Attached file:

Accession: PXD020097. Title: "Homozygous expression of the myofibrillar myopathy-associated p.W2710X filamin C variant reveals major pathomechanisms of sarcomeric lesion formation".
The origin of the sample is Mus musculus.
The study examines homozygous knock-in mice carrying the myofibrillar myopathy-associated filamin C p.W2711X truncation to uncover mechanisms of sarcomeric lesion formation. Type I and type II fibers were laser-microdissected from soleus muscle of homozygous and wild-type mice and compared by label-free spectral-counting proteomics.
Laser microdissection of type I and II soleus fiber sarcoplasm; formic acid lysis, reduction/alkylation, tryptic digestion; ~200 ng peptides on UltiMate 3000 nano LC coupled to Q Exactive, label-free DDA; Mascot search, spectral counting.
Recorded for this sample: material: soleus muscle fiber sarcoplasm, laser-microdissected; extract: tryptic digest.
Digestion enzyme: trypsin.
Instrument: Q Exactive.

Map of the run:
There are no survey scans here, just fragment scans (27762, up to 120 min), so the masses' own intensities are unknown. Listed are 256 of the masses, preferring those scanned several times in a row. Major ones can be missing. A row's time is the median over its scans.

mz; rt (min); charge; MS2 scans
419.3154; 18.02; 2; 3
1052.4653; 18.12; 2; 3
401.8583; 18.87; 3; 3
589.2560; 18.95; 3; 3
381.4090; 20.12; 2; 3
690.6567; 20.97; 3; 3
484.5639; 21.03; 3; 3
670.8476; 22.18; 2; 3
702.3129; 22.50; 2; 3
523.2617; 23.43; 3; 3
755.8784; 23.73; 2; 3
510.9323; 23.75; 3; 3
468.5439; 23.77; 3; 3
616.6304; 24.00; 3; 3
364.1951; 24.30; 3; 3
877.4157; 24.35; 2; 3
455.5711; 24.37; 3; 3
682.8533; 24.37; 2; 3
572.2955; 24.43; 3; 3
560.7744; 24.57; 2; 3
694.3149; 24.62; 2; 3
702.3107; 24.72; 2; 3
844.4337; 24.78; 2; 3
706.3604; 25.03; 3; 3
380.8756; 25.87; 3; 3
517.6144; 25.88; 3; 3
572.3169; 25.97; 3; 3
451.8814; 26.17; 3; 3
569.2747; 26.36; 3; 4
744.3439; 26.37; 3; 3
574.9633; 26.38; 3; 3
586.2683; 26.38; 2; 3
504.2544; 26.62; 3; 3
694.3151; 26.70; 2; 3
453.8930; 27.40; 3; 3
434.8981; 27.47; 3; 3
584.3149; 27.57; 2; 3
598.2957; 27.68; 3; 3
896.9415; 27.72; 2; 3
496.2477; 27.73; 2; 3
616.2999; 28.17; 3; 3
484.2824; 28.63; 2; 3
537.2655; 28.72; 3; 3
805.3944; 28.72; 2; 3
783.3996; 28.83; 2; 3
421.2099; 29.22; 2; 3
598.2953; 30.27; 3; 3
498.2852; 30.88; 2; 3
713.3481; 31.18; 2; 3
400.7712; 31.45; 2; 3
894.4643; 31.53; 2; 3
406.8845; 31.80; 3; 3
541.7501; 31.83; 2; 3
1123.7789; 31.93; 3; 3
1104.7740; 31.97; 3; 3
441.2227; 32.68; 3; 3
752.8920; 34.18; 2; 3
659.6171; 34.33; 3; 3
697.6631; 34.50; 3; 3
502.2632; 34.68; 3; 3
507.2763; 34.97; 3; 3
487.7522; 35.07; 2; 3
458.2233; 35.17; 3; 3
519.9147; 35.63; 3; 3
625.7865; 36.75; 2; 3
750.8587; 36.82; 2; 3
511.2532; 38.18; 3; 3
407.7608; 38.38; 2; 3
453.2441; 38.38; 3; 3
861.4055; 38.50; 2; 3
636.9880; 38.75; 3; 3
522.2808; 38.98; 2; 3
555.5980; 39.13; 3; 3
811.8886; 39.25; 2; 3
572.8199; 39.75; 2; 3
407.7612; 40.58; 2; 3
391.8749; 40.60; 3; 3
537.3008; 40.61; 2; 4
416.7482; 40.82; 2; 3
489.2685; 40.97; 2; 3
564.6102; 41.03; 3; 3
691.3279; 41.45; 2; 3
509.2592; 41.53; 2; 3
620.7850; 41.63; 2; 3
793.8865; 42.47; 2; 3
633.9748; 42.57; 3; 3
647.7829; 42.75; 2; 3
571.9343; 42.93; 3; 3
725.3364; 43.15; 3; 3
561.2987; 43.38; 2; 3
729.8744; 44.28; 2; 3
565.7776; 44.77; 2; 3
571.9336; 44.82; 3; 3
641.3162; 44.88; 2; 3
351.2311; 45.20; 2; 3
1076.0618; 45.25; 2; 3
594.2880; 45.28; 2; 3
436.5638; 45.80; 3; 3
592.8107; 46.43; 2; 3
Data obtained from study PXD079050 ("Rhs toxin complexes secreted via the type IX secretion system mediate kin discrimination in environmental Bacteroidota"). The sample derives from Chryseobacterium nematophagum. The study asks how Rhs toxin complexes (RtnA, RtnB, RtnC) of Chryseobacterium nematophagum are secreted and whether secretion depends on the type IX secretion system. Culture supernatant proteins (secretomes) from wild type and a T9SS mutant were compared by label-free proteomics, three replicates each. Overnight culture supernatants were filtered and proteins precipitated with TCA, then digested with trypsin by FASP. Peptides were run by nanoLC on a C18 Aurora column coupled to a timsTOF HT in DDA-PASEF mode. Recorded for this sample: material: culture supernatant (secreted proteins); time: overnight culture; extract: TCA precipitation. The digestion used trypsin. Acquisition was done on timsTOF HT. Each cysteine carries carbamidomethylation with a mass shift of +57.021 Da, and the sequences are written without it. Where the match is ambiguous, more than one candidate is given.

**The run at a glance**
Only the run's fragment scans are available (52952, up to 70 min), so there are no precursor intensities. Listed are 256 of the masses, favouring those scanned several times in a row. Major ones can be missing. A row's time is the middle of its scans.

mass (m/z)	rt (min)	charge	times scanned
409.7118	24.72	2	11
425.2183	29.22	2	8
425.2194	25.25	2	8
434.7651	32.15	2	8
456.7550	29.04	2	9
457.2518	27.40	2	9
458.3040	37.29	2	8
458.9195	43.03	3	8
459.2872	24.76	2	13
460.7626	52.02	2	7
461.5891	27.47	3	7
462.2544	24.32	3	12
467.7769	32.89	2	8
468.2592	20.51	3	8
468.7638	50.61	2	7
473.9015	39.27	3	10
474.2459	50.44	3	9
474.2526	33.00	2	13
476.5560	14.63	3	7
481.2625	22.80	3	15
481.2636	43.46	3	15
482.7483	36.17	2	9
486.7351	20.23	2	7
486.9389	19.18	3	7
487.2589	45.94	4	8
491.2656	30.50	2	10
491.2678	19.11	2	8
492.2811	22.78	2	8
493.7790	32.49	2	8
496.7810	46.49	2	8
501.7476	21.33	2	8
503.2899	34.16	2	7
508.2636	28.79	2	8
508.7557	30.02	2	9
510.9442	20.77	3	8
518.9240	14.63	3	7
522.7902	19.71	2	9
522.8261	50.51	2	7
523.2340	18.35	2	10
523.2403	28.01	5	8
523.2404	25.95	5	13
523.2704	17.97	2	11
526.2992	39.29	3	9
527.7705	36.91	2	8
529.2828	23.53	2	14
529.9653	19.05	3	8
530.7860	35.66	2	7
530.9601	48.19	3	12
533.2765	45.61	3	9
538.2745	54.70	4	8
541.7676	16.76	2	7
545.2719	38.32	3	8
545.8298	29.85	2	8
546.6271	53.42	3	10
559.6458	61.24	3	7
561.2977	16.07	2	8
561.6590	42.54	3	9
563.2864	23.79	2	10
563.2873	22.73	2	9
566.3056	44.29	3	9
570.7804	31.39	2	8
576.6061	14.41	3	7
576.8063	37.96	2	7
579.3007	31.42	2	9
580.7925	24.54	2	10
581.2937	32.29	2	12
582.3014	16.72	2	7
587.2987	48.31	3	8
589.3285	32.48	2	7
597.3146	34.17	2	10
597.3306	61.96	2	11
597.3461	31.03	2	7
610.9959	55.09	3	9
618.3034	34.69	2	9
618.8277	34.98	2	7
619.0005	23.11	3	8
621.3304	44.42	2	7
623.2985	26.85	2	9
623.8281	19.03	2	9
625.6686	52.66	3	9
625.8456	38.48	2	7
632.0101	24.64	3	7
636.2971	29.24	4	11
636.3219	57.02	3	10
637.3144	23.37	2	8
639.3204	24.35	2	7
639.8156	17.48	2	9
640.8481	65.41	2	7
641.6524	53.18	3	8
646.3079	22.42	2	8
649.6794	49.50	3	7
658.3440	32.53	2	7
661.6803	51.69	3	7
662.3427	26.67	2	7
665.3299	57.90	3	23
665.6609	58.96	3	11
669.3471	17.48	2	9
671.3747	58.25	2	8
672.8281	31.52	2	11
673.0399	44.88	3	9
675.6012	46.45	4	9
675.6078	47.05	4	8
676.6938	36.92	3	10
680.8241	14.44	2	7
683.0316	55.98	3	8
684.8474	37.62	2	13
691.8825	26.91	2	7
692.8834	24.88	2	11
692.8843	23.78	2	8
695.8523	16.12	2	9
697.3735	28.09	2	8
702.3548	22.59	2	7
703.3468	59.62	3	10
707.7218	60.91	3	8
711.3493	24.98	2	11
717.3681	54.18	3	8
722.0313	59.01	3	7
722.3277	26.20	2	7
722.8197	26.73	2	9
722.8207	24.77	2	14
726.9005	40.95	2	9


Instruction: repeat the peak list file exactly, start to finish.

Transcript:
Accession: PXD020097. Title: "Homozygous expression of the myofibrillar myopathy-associated p.W2710X filamin C variant reveals major pathomechanisms of sarcomeric lesion formation".
The origin of the sample is Mus musculus.
The study examines homozygous knock-in mice carrying the myofibrillar myopathy-associated filamin C p.W2711X truncation to uncover mechanisms of sarcomeric lesion formation. Type I and type II fibers were laser-microdissected from soleus muscle of homozygous and wild-type mice and compared by label-free spectral-counting proteomics.
Laser microdissection of type I and II soleus fiber sarcoplasm; formic acid lysis, reduction/alkylation, tryptic digestion; ~200 ng peptides on UltiMate 3000 nano LC coupled to Q Exactive, label-free DDA; Mascot search, spectral counting.
Recorded for this sample: material: soleus muscle fiber sarcoplasm, laser-microdissected; extract: tryptic digest.
Digestion enzyme: trypsin.
Instrument: Q Exactive.

Map of the run:
There are no survey scans here, just fragment scans (27762, up to 120 min), so the masses' own intensities are unknown. Listed are 256 of the masses, preferring those scanned several times in a row. Major ones can be missing. A row's time is the median over its scans.

mz; rt (min); charge; MS2 scans
419.3154; 18.02; 2; 3
1052.4653; 18.12; 2; 3
401.8583; 18.87; 3; 3
589.2560; 18.95; 3; 3
381.4090; 20.12; 2; 3
690.6567; 20.97; 3; 3
484.5639; 21.03; 3; 3
670.8476; 22.18; 2; 3
702.3129; 22.50; 2; 3
523.2617; 23.43; 3; 3
755.8784; 23.73; 2; 3
510.9323; 23.75; 3; 3
468.5439; 23.77; 3; 3
616.6304; 24.00; 3; 3
364.1951; 24.30; 3; 3
877.4157; 24.35; 2; 3
455.5711; 24.37; 3; 3
682.8533; 24.37; 2; 3
572.2955; 24.43; 3; 3
560.7744; 24.57; 2; 3
694.3149; 24.62; 2; 3
702.3107; 24.72; 2; 3
844.4337; 24.78; 2; 3
706.3604; 25.03; 3; 3
380.8756; 25.87; 3; 3
517.6144; 25.88; 3; 3
572.3169; 25.97; 3; 3
451.8814; 26.17; 3; 3
569.2747; 26.36; 3; 4
744.3439; 26.37; 3; 3
574.9633; 26.38; 3; 3
586.2683; 26.38; 2; 3
504.2544; 26.62; 3; 3
694.3151; 26.70; 2; 3
453.8930; 27.40; 3; 3
434.8981; 27.47; 3; 3
584.3149; 27.57; 2; 3
598.2957; 27.68; 3; 3
896.9415; 27.72; 2; 3
496.2477; 27.73; 2; 3
616.2999; 28.17; 3; 3
484.2824; 28.63; 2; 3
537.2655; 28.72; 3; 3
805.3944; 28.72; 2; 3
783.3996; 28.83; 2; 3
421.2099; 29.22; 2; 3
598.2953; 30.27; 3; 3
498.2852; 30.88; 2; 3
713.3481; 31.18; 2; 3
400.7712; 31.45; 2; 3
894.4643; 31.53; 2; 3
406.8845; 31.80; 3; 3
541.7501; 31.83; 2; 3
1123.7789; 31.93; 3; 3
1104.7740; 31.97; 3; 3
441.2227; 32.68; 3; 3
752.8920; 34.18; 2; 3
659.6171; 34.33; 3; 3
697.6631; 34.50; 3; 3
502.2632; 34.68; 3; 3
507.2763; 34.97; 3; 3
487.7522; 35.07; 2; 3
458.2233; 35.17; 3; 3
519.9147; 35.63; 3; 3
625.7865; 36.75; 2; 3
750.8587; 36.82; 2; 3
511.2532; 38.18; 3; 3
407.7608; 38.38; 2; 3
453.2441; 38.38; 3; 3
861.4055; 38.50; 2; 3
636.9880; 38.75; 3; 3
522.2808; 38.98; 2; 3
555.5980; 39.13; 3; 3
811.8886; 39.25; 2; 3
572.8199; 39.75; 2; 3
407.7612; 40.58; 2; 3
391.8749; 40.60; 3; 3
537.3008; 40.61; 2; 4
416.7482; 40.82; 2; 3
489.2685; 40.97; 2; 3
564.6102; 41.03; 3; 3
691.3279; 41.45; 2; 3
509.2592; 41.53; 2; 3
620.7850; 41.63; 2; 3
793.8865; 42.47; 2; 3
633.9748; 42.57; 3; 3
647.7829; 42.75; 2; 3
571.9343; 42.93; 3; 3
725.3364; 43.15; 3; 3
561.2987; 43.38; 2; 3
729.8744; 44.28; 2; 3
565.7776; 44.77; 2; 3
571.9336; 44.82; 3; 3
641.3162; 44.88; 2; 3
351.2311; 45.20; 2; 3
1076.0618; 45.25; 2; 3
594.2880; 45.28; 2; 3
436.5638; 45.80; 3; 3
592.8107; 46.43; 2; 3
Data obtained from study PXD079050 ("Rhs toxin complexes secreted via the type IX secretion system mediate kin discrimination in environmental Bacteroidota"). The sample derives from Chryseobacterium nematophagum. The study asks how Rhs toxin complexes (RtnA, RtnB, RtnC) of Chryseobacterium nematophagum are secreted and whether secretion depends on the type IX secretion system. Culture supernatant proteins (secretomes) from wild type and a T9SS mutant were compared by label-free proteomics, three replicates each. Overnight culture supernatants were filtered and proteins precipitated with TCA, then digested with trypsin by FASP. Peptides were run by nanoLC on a C18 Aurora column coupled to a timsTOF HT in DDA-PASEF mode. Recorded for this sample: material: culture supernatant (secreted proteins); time: overnight culture; extract: TCA precipitation. The digestion used trypsin. Acquisition was done on timsTOF HT. Each cysteine carries carbamidomethylation with a mass shift of +57.021 Da, and the sequences are written without it. Where the match is ambiguous, more than one candidate is given.

**The run at a glance**
Only the run's fragment scans are available (52952, up to 70 min), so there are no precursor intensities. Listed are 256 of the masses, favouring those scanned several times in a row. Major ones can be missing. A row's time is the middle of its scans.

mass (m/z)	rt (min)	charge	times scanned
409.7118	24.72	2	11
425.2183	29.22	2	8
425.2194	25.25	2	8
434.7651	32.15	2	8
456.7550	29.04	2	9
457.2518	27.40	2	9
458.3040	37.29	2	8
458.9195	43.03	3	8
459.2872	24.76	2	13
460.7626	52.02	2	7
461.5891	27.47	3	7
462.2544	24.32	3	12
467.7769	32.89	2	8
468.2592	20.51	3	8
468.7638	50.61	2	7
473.9015	39.27	3	10
474.2459	50.44	3	9
474.2526	33.00	2	13
476.5560	14.63	3	7
481.2625	22.80	3	15
481.2636	43.46	3	15
482.7483	36.17	2	9
486.7351	20.23	2	7
486.9389	19.18	3	7
487.2589	45.94	4	8
491.2656	30.50	2	10
491.2678	19.11	2	8
492.2811	22.78	2	8
493.7790	32.49	2	8
496.7810	46.49	2	8
501.7476	21.33	2	8
503.2899	34.16	2	7
508.2636	28.79	2	8
508.7557	30.02	2	9
510.9442	20.77	3	8
518.9240	14.63	3	7
522.7902	19.71	2	9
522.8261	50.51	2	7
523.2340	18.35	2	10
523.2403	28.01	5	8
523.2404	25.95	5	13
523.2704	17.97	2	11
526.2992	39.29	3	9
527.7705	36.91	2	8
529.2828	23.53	2	14
529.9653	19.05	3	8
530.7860	35.66	2	7
530.9601	48.19	3	12
533.2765	45.61	3	9
538.2745	54.70	4	8
541.7676	16.76	2	7
545.2719	38.32	3	8
545.8298	29.85	2	8
546.6271	53.42	3	10
559.6458	61.24	3	7
561.2977	16.07	2	8
561.6590	42.54	3	9
563.2864	23.79	2	10
563.2873	22.73	2	9
566.3056	44.29	3	9
570.7804	31.39	2	8
576.6061	14.41	3	7
576.8063	37.96	2	7
579.3007	31.42	2	9
580.7925	24.54	2	10
581.2937	32.29	2	12
582.3014	16.72	2	7
587.2987	48.31	3	8
589.3285	32.48	2	7
597.3146	34.17	2	10
597.3306	61.96	2	11
597.3461	31.03	2	7
610.9959	55.09	3	9
618.3034	34.69	2	9
618.8277	34.98	2	7
619.0005	23.11	3	8
621.3304	44.42	2	7
623.2985	26.85	2	9
623.8281	19.03	2	9
625.6686	52.66	3	9
625.8456	38.48	2	7
632.0101	24.64	3	7
636.2971	29.24	4	11
636.3219	57.02	3	10
637.3144	23.37	2	8
639.3204	24.35	2	7
639.8156	17.48	2	9
640.8481	65.41	2	7
641.6524	53.18	3	8
646.3079	22.42	2	8
649.6794	49.50	3	7
658.3440	32.53	2	7
661.6803	51.69	3	7
662.3427	26.67	2	7
665.3299	57.90	3	23
665.6609	58.96	3	11
669.3471	17.48	2	9
671.3747	58.25	2	8
672.8281	31.52	2	11
673.0399	44.88	3	9
675.6012	46.45	4	9
675.6078	47.05	4	8
676.6938	36.92	3	10
680.8241	14.44	2	7
683.0316	55.98	3	8
684.8474	37.62	2	13
691.8825	26.91	2	7
692.8834	24.88	2	11
692.8843	23.78	2	8
695.8523	16.12	2	9
697.3735	28.09	2	8
702.3548	22.59	2	7
703.3468	59.62	3	10
707.7218	60.91	3	8
711.3493	24.98	2	11
717.3681	54.18	3	8
722.0313	59.01	3	7
722.3277	26.20	2	7
722.8197	26.73	2	9
722.8207	24.77	2	14
726.9005	40.95	2	9